There are few crimes that prosecutors in New York take as seriously as those involving the illegal possession of firearms, revolvers, pistols, glocks and other weapons. In fact, not only is it an “automatic” felony in New York to possess a loaded firearm outside your home or place of business without a permit to do so, but even if you are lawful gun owner and permit holder in another state, you must have permission from New York to possess that firearm here. Should you fail to secure a New York permit (there are different types of permits that allow certain types of possession), you can and likely will be arrested for Second Degree Criminal Possession of a Weapon (New York Penal Law 265.03). This crime, a “C” violent felony, is punishable by a mandatory minimum term of 3.5 years in a New York State prison and a maximum term of 15 years. This law holds true whether or not you are trying to check your firearm properly at JFK or LaGuardia Airports on a flight out of New York City (see recent cases prosecuted by the Queens County District Attorney’s Office) or you are merely trying to do the “right thing” by “turning in” your gun at Ground Zero in lower Manhattan upon realizing that your possession is not legal or proper (see recent cases prosecuted by the Manhattan District Attorney’s Office). While the important and commendable intent and purpose of the criminal statutes found in Article 265 are there to curb illegal gun sales, gun trafficking and gun violence, it unfortunately also gives District Attorney’s Offices the ability to hammer (or threaten to do the same) otherwise law abiding citizens who are not familiar with New York’s strict gun laws.
Colloquy aside, whether you are a resident of New Hampshire riding in a vehicle with another person who legally owns a firearm in that state or you are a passenger in a vehicle with someone who has a defaced firearm that he or she plans on using in a “stick up,” can you be charged for possessing that firearm even though it was not on your person or in your actual physical possession? The general answer to this question is found in a New York Penal Law 265.15(3). The presence in an automobile (with some exceptions) of any firearm is presumptive evidence of its possession by all persons occupying such automobile at the time such weapon is found (again with some exceptions such as the firearm being found on the person of another passenger or driver). Taking this question or issue a step further, what if the firearm found in that vehicle is inoperable? Does the presumption still apply to guns that do not work? The answer appears to be that it does not.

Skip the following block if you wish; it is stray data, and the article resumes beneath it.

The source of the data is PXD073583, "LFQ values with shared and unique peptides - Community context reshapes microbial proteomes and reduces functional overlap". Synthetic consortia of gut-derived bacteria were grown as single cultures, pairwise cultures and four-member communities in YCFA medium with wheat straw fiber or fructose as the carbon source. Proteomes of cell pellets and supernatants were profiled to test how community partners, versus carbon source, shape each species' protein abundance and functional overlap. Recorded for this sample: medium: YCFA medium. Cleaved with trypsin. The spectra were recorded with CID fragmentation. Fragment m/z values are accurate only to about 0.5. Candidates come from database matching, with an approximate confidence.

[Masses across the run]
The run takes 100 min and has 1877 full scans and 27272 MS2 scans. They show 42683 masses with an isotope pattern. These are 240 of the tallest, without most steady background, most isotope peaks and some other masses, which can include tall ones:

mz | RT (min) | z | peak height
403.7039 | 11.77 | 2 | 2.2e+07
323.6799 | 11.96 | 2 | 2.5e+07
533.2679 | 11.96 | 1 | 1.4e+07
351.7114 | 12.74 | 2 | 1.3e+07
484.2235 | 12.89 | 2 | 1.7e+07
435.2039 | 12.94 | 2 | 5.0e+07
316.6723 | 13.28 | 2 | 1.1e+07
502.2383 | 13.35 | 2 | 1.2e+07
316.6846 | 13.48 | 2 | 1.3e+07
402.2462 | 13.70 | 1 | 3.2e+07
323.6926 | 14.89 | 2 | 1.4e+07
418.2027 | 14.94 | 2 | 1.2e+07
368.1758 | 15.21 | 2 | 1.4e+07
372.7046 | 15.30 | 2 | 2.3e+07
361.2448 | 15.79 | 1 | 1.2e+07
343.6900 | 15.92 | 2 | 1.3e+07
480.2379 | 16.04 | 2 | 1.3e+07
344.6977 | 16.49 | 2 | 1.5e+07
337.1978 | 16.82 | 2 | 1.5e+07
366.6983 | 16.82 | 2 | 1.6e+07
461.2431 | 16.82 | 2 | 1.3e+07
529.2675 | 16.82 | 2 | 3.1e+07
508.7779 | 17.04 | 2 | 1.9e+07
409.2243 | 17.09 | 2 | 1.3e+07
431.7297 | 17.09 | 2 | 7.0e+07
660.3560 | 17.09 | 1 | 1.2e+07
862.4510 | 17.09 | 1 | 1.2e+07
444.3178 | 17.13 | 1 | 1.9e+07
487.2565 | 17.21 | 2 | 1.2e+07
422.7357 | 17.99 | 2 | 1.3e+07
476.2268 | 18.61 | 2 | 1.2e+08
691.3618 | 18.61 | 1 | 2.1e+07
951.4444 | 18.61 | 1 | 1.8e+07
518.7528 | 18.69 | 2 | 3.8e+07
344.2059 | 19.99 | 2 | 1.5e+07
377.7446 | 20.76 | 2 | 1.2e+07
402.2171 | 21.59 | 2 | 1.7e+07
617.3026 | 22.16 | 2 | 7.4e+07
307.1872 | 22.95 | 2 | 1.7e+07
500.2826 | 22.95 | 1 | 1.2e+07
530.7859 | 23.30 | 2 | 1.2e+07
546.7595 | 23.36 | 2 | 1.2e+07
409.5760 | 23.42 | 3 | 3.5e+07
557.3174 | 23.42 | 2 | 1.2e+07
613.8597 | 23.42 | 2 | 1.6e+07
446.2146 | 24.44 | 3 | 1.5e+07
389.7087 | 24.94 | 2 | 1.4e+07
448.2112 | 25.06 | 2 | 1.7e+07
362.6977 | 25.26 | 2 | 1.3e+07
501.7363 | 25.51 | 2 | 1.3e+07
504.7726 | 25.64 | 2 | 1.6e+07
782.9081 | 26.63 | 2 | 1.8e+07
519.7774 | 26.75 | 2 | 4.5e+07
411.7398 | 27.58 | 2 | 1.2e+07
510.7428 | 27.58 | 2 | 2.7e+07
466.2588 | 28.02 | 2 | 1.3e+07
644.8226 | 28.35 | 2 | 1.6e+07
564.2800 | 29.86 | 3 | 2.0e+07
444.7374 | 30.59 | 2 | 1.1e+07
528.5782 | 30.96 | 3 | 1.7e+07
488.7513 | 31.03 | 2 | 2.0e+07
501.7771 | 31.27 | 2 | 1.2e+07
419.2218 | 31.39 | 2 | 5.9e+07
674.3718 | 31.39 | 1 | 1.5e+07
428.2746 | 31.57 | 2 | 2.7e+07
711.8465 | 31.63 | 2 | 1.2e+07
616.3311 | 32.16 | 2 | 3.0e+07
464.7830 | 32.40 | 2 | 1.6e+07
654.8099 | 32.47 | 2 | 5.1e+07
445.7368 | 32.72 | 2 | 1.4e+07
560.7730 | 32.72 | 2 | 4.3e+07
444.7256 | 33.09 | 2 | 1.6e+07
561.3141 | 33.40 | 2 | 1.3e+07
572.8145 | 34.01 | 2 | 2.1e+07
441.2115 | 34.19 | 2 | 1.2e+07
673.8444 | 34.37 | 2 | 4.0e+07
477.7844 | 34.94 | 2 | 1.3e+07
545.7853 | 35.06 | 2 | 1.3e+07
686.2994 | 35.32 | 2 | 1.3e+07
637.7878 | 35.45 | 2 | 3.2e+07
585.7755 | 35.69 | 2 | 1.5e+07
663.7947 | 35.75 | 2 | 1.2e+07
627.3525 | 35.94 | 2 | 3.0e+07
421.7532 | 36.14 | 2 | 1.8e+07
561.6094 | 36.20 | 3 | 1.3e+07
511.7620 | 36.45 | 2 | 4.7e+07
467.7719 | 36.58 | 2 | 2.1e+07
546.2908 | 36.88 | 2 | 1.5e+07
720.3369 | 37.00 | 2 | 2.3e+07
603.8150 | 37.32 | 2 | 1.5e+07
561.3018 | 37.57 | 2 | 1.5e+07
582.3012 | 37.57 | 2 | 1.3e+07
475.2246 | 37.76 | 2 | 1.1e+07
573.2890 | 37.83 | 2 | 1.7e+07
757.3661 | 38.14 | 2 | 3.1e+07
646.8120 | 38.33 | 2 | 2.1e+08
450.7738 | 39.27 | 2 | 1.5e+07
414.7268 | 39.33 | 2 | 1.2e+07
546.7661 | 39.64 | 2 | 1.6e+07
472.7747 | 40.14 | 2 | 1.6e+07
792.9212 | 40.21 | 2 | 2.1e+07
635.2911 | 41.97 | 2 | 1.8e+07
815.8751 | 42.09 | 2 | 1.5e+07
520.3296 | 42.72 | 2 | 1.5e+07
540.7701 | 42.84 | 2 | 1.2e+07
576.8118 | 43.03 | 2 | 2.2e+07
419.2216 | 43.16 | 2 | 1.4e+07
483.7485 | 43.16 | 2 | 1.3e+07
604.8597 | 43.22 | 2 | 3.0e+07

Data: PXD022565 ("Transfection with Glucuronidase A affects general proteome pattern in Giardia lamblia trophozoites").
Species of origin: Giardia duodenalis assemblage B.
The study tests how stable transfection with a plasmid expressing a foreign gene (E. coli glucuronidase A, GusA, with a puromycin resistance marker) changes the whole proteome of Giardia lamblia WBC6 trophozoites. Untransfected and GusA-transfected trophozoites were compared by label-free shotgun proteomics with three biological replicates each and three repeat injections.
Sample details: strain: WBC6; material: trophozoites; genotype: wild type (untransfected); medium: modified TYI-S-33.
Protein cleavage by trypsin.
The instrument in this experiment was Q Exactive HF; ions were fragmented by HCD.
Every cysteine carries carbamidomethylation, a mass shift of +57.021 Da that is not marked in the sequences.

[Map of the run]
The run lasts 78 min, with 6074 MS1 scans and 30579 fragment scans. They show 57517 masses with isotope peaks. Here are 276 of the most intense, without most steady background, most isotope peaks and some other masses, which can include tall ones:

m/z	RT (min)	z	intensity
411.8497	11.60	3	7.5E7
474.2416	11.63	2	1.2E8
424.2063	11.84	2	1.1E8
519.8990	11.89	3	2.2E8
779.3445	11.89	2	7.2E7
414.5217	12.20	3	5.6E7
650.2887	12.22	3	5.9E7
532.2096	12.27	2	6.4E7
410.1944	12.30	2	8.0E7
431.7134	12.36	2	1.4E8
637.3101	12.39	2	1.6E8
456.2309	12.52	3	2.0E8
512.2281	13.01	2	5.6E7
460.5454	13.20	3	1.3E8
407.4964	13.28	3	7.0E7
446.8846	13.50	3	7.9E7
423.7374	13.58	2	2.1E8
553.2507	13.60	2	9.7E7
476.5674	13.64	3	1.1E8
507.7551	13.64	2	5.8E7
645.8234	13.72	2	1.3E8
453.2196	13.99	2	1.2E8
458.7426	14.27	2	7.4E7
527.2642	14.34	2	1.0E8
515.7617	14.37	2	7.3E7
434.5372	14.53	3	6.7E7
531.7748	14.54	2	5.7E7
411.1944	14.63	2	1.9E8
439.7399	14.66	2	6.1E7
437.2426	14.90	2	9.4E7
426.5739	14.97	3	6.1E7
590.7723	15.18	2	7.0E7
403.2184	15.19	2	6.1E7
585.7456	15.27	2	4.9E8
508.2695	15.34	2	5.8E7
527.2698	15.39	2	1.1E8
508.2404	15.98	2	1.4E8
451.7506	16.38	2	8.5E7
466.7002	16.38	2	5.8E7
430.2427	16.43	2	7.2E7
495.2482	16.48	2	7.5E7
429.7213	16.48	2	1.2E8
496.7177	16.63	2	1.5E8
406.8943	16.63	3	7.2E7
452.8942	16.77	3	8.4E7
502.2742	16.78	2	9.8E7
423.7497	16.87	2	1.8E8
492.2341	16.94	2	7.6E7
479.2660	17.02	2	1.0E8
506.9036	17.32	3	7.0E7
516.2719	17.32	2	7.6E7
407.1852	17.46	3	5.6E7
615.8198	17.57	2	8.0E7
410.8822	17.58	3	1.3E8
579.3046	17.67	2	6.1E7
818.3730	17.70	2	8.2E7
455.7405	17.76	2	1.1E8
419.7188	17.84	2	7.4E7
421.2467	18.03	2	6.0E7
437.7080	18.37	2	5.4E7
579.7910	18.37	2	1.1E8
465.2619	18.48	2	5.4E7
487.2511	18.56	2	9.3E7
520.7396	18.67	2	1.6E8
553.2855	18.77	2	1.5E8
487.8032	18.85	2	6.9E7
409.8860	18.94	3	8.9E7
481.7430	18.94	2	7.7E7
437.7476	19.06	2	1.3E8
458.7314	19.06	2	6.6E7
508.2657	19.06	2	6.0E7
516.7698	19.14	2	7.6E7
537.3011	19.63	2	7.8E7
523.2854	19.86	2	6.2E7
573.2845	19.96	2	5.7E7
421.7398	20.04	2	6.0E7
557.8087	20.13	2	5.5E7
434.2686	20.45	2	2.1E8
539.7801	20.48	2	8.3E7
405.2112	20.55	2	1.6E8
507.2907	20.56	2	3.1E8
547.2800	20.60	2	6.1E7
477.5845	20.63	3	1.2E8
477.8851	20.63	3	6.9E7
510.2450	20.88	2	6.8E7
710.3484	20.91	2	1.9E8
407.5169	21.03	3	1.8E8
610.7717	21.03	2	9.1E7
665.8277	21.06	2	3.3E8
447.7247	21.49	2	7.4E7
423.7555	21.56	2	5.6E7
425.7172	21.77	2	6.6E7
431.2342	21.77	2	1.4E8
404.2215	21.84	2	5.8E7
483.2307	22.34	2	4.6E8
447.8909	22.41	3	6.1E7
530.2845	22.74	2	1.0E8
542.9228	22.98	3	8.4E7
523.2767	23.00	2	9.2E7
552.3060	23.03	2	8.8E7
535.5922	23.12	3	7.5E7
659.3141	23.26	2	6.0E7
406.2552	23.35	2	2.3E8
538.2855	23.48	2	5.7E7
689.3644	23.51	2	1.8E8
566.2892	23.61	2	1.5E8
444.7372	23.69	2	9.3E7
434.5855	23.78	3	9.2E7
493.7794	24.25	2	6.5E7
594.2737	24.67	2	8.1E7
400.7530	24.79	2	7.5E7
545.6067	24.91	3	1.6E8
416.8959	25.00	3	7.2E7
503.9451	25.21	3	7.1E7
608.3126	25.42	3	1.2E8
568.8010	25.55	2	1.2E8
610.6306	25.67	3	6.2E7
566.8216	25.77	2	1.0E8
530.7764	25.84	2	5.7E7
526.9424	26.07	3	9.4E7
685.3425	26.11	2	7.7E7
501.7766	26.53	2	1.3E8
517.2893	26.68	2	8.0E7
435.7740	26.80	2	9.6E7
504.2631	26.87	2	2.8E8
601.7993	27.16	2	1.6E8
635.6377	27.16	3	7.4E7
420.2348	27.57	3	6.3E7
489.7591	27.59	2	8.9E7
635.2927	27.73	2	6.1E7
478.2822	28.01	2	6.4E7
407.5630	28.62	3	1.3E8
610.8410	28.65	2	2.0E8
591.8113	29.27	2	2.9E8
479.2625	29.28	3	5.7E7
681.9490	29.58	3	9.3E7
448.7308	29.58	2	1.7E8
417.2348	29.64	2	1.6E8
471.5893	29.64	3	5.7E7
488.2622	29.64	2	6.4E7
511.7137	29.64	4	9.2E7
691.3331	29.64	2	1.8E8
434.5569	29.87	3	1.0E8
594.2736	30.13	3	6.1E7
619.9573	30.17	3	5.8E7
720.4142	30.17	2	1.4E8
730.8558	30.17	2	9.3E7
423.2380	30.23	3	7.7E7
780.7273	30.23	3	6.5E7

As a preliminary matter, New York law requires that in order to be convicted of illegally possessing a loaded firearm in the Second Degree, prosecutors must satisfy each element of New York Penal Law 265.03. One of the requirements is that the gun is operable or it works. If it is not, New York’s highest court, the Court of Appeals, has found that one can still be convicted of attempting to possess that firearm (an attempt to complete a crime lowers the offense or punishment one level and is therefore less sever). Having established that, People v. Richard Martinez, 3170/2011, NYLJ 1202567588297, at *1 (Sup., BX, Decided August 1, 2012), addressed the question presented here. That is, does the presumption apply for non working firearms? More specifically, as stated by the Martinez court, does “possession of an inoperable gun, predicated on a theory of the permissive presumption of Penal Law 265.15, qualif[y] for prosecution as attempted criminal possession of a weapon[?]”